• Bronco Logo  VMHS Guide to Pursuing College Athletics

    This site is here to help you explore what is required to play sports in college. Ask for help from your counselors, coaches, and parents. No one expects you to do it alone, but YOU must take responsibility for this process. 

     NCAA Division I

    Among the three NCAA divisions, Division I schools generally have the biggest student bodies, manage the largest athletics budgets, and offer the most generous number of scholarships. Schools who are members of Division I commit to maintaining a high academic standard for student-athletes, in addition to a wide range of opportunities for athletics participation.

    With nearly 350 colleges and universities in its membership, Division I schools field more than 6,000 athletic teams, providing opportunities for more than 170,000 student-athletes to compete in NCAA sports each year.

    Division I is subdivided based on football sponsorship. Schools that participate in bowl games belong to the Football Bowl Subdivision. Those that participate in the NCAA-run football championship belong to the Football Championship Subdivision. A third group doesn’t sponsor football at all. The subdivisions apply only to football and all other sports are simply considered Division I.

    NCAA Division II

    Division II is a collection of more than 300 NCAA colleges and universities that provide thousands of student-athletes with the opportunity to compete at a high level of scholarship athletics while excelling in the classroom and fully engaging in the broader campus experience. This balance, in which student-athletes are recognized for their academic success, athletic contributions and campus/community involvement, is at the heart of Division II philosophy.

    All three NCAA divisions emphasize athletics and academic excellence for their student-athletes. After all, the NCAA’s overall mission is to make athletics an integral part of the educational experience at all member schools.

    The differences among the divisions emerge primarily in how schools choose to fund their athletics programs and in the national attention they command. Most Division I institutions, for example, choose to devote more financial resources to support their athletics programs, and many are able to do so because of the large media contracts Division I conferences are able to attract, mostly to showcase the publicly popular sports of football and men’s basketball.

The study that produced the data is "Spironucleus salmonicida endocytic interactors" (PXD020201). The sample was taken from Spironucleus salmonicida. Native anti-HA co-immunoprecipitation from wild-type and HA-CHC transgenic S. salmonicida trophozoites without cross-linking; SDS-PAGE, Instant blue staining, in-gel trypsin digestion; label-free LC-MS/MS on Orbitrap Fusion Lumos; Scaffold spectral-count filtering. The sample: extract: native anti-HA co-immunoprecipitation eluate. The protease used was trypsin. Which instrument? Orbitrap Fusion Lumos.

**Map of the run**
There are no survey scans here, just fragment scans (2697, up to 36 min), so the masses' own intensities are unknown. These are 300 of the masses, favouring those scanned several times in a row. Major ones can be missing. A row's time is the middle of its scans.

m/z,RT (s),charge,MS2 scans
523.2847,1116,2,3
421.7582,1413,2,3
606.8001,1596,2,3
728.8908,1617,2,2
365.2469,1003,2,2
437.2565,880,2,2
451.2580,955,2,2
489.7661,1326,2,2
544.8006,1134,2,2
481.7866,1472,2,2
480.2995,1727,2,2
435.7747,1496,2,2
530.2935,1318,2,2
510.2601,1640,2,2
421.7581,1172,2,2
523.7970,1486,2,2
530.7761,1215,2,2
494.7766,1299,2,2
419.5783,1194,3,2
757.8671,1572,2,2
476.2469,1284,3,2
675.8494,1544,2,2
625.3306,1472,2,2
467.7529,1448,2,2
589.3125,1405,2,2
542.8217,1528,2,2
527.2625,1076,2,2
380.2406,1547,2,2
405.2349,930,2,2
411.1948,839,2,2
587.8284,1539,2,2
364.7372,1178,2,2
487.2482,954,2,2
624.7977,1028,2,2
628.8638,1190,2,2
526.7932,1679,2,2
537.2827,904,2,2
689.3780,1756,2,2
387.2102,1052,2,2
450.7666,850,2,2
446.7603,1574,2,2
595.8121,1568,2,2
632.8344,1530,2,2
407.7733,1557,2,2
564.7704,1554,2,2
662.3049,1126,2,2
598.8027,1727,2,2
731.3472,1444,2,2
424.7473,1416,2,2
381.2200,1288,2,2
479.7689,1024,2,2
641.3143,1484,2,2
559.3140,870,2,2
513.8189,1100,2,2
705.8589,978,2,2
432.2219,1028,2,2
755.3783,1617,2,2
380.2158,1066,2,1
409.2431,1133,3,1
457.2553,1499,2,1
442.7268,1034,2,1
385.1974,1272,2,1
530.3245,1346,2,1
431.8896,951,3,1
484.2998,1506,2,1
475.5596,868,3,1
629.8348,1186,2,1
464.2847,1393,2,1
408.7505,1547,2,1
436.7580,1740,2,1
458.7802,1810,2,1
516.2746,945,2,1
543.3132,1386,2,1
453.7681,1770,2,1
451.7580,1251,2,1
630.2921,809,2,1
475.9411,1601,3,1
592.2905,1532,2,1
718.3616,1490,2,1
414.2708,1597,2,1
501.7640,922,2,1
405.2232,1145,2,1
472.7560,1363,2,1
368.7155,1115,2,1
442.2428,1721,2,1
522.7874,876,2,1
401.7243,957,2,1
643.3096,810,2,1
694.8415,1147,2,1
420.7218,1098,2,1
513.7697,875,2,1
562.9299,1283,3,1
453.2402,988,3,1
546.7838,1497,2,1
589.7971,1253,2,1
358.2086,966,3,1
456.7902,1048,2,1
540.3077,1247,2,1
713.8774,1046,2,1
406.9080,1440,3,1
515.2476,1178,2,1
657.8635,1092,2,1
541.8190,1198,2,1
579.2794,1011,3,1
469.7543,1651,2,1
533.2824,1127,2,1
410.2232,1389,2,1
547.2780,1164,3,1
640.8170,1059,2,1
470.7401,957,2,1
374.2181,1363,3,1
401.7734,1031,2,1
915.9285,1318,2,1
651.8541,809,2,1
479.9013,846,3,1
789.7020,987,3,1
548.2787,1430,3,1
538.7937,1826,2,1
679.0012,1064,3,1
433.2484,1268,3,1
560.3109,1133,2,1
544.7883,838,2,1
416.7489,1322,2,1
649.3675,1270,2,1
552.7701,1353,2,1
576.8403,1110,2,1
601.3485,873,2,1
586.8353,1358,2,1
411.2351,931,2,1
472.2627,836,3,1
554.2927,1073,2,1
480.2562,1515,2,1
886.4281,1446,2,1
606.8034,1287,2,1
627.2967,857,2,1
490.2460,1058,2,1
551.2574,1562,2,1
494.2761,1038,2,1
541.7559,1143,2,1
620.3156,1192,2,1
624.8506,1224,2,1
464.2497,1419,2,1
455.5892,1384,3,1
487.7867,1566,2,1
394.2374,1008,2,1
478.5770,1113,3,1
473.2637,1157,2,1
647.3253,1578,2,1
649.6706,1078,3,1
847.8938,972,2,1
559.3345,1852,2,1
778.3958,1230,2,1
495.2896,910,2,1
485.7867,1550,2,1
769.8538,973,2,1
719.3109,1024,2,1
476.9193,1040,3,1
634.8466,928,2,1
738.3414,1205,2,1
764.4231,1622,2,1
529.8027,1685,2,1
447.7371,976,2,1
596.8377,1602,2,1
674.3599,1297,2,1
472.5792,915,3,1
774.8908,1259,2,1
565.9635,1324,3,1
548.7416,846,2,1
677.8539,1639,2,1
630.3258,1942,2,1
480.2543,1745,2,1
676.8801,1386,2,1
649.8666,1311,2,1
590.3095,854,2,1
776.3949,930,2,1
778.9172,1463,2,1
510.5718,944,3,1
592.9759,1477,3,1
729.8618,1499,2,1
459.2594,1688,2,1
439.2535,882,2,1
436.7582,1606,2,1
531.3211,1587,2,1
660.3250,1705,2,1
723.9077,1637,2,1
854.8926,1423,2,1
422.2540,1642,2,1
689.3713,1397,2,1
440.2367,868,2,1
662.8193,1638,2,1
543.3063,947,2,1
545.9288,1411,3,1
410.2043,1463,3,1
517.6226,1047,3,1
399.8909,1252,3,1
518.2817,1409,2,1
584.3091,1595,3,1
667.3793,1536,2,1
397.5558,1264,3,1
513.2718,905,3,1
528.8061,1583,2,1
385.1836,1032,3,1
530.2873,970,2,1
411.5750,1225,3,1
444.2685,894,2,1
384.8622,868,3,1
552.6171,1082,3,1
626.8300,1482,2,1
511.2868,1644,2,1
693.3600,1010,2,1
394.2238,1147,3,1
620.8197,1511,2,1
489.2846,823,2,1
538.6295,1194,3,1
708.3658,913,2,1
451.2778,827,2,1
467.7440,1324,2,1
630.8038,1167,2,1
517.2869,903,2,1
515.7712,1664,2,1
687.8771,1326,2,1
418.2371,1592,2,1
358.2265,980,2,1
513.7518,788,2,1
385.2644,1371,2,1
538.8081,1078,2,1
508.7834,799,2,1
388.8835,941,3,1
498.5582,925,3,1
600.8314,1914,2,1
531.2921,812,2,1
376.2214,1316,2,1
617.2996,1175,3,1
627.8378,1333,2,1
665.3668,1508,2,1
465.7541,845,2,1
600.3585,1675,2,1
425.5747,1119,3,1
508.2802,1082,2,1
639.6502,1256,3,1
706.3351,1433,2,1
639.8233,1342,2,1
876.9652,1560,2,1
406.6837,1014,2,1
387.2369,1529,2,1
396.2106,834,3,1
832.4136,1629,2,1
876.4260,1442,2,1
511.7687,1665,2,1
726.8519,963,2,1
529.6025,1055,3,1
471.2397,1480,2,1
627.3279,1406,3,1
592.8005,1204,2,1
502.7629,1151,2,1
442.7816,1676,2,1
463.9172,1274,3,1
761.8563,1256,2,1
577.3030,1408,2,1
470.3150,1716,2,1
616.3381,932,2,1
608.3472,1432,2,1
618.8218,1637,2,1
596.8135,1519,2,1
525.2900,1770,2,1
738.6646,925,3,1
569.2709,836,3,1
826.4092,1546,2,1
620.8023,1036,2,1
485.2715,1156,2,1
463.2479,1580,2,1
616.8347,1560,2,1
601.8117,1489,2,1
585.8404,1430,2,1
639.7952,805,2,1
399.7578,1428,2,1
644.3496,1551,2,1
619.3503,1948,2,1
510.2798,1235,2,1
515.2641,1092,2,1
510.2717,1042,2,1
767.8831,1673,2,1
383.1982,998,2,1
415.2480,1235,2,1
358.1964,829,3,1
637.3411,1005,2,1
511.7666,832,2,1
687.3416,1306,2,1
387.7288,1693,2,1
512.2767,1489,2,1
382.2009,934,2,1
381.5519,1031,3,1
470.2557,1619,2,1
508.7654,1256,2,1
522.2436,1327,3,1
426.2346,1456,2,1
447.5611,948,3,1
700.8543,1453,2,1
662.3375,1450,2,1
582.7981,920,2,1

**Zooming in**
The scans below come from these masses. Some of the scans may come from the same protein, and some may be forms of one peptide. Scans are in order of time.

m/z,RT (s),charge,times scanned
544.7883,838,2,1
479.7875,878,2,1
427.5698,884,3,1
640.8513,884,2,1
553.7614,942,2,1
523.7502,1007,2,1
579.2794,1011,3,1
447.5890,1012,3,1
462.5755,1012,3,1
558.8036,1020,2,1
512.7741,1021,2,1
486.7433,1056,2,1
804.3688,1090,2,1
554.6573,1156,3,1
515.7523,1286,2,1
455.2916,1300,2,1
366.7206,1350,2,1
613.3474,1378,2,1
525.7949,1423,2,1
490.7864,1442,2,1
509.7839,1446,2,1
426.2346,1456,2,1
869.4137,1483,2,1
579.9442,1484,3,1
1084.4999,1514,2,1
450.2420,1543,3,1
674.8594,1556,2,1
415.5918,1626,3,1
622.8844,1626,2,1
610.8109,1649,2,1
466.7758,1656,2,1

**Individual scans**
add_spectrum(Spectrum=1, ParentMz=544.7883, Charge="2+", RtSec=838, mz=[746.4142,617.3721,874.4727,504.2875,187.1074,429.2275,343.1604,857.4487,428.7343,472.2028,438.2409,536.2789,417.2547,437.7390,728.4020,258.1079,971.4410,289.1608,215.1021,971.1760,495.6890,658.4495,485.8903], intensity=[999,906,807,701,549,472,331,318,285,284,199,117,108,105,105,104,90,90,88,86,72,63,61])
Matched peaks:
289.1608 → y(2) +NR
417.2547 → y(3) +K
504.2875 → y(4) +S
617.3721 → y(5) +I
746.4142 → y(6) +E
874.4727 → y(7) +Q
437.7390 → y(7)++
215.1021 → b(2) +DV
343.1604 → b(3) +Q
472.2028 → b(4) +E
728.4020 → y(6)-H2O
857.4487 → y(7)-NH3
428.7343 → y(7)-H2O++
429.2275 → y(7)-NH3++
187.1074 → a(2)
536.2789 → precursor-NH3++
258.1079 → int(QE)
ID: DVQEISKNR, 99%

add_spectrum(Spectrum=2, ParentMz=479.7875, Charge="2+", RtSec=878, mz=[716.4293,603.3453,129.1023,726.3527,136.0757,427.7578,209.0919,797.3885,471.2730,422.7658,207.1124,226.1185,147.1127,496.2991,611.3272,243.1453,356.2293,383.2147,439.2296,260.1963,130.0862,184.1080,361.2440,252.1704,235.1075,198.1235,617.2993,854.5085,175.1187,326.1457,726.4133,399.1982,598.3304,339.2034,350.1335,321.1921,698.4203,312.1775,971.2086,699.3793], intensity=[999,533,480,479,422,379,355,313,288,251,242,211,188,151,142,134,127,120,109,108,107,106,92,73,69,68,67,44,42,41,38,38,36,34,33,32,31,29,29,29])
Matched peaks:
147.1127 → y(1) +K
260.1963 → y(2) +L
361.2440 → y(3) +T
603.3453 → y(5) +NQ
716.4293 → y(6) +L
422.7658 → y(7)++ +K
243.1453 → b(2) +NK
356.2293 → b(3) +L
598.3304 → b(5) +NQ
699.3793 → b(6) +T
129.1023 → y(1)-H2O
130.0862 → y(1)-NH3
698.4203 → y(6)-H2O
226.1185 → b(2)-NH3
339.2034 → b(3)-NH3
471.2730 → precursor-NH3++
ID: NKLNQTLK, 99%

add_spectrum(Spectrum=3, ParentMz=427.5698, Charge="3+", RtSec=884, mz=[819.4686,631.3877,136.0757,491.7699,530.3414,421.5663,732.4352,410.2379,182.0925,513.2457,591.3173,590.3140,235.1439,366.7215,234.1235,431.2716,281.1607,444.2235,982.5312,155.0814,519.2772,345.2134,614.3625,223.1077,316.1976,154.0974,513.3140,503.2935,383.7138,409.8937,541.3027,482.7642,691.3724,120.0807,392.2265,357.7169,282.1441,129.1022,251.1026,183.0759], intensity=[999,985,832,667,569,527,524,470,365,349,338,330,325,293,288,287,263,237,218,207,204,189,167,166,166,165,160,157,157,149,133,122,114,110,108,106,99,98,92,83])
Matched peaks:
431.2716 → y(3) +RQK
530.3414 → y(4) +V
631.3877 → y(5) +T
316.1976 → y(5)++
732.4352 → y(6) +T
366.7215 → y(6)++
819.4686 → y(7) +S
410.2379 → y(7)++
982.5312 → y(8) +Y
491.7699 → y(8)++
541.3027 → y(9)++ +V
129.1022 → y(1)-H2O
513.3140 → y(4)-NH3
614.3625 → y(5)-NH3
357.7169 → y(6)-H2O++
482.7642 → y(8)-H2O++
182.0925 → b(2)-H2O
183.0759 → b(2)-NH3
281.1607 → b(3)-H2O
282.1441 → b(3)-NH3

NCAA Division III

    More than 180,000 student-athletes at 450 institutions make up Division III, the largest NCAA division, both in number of participants and number of schools. The Division III experience offers participation in a competitive athletic environment that pushes student-athletes to excel on the field and build upon their potential by tackling new challenges across campus.

    Academics are the primary focus for Division III student-athletes. The division minimizes the conflicts between athletics and academics and helps student-athletes progress toward graduation through shorter practice and playing seasons and regional competition that reduces time away from academic studies. Participants are integrated on campus and treated like all other members of the student body, keeping them focused on being a student first.



    The National Association of Intercollegiate Athletics (NAIA), headquartered in Kansas City, MO, is a governing body of small athletics programs that are dedicated to character-driven intercollegiate athletics. Since 1937, the NAIA has administered programs and championships in proper balance with the overall college educational experience. The student-athlete is the center of all NAIA experiences. Each year, more than 60,000 student-athletes have the opportunity to play college sports at NAIA member institutions. 
Last Modified on October 27, 2022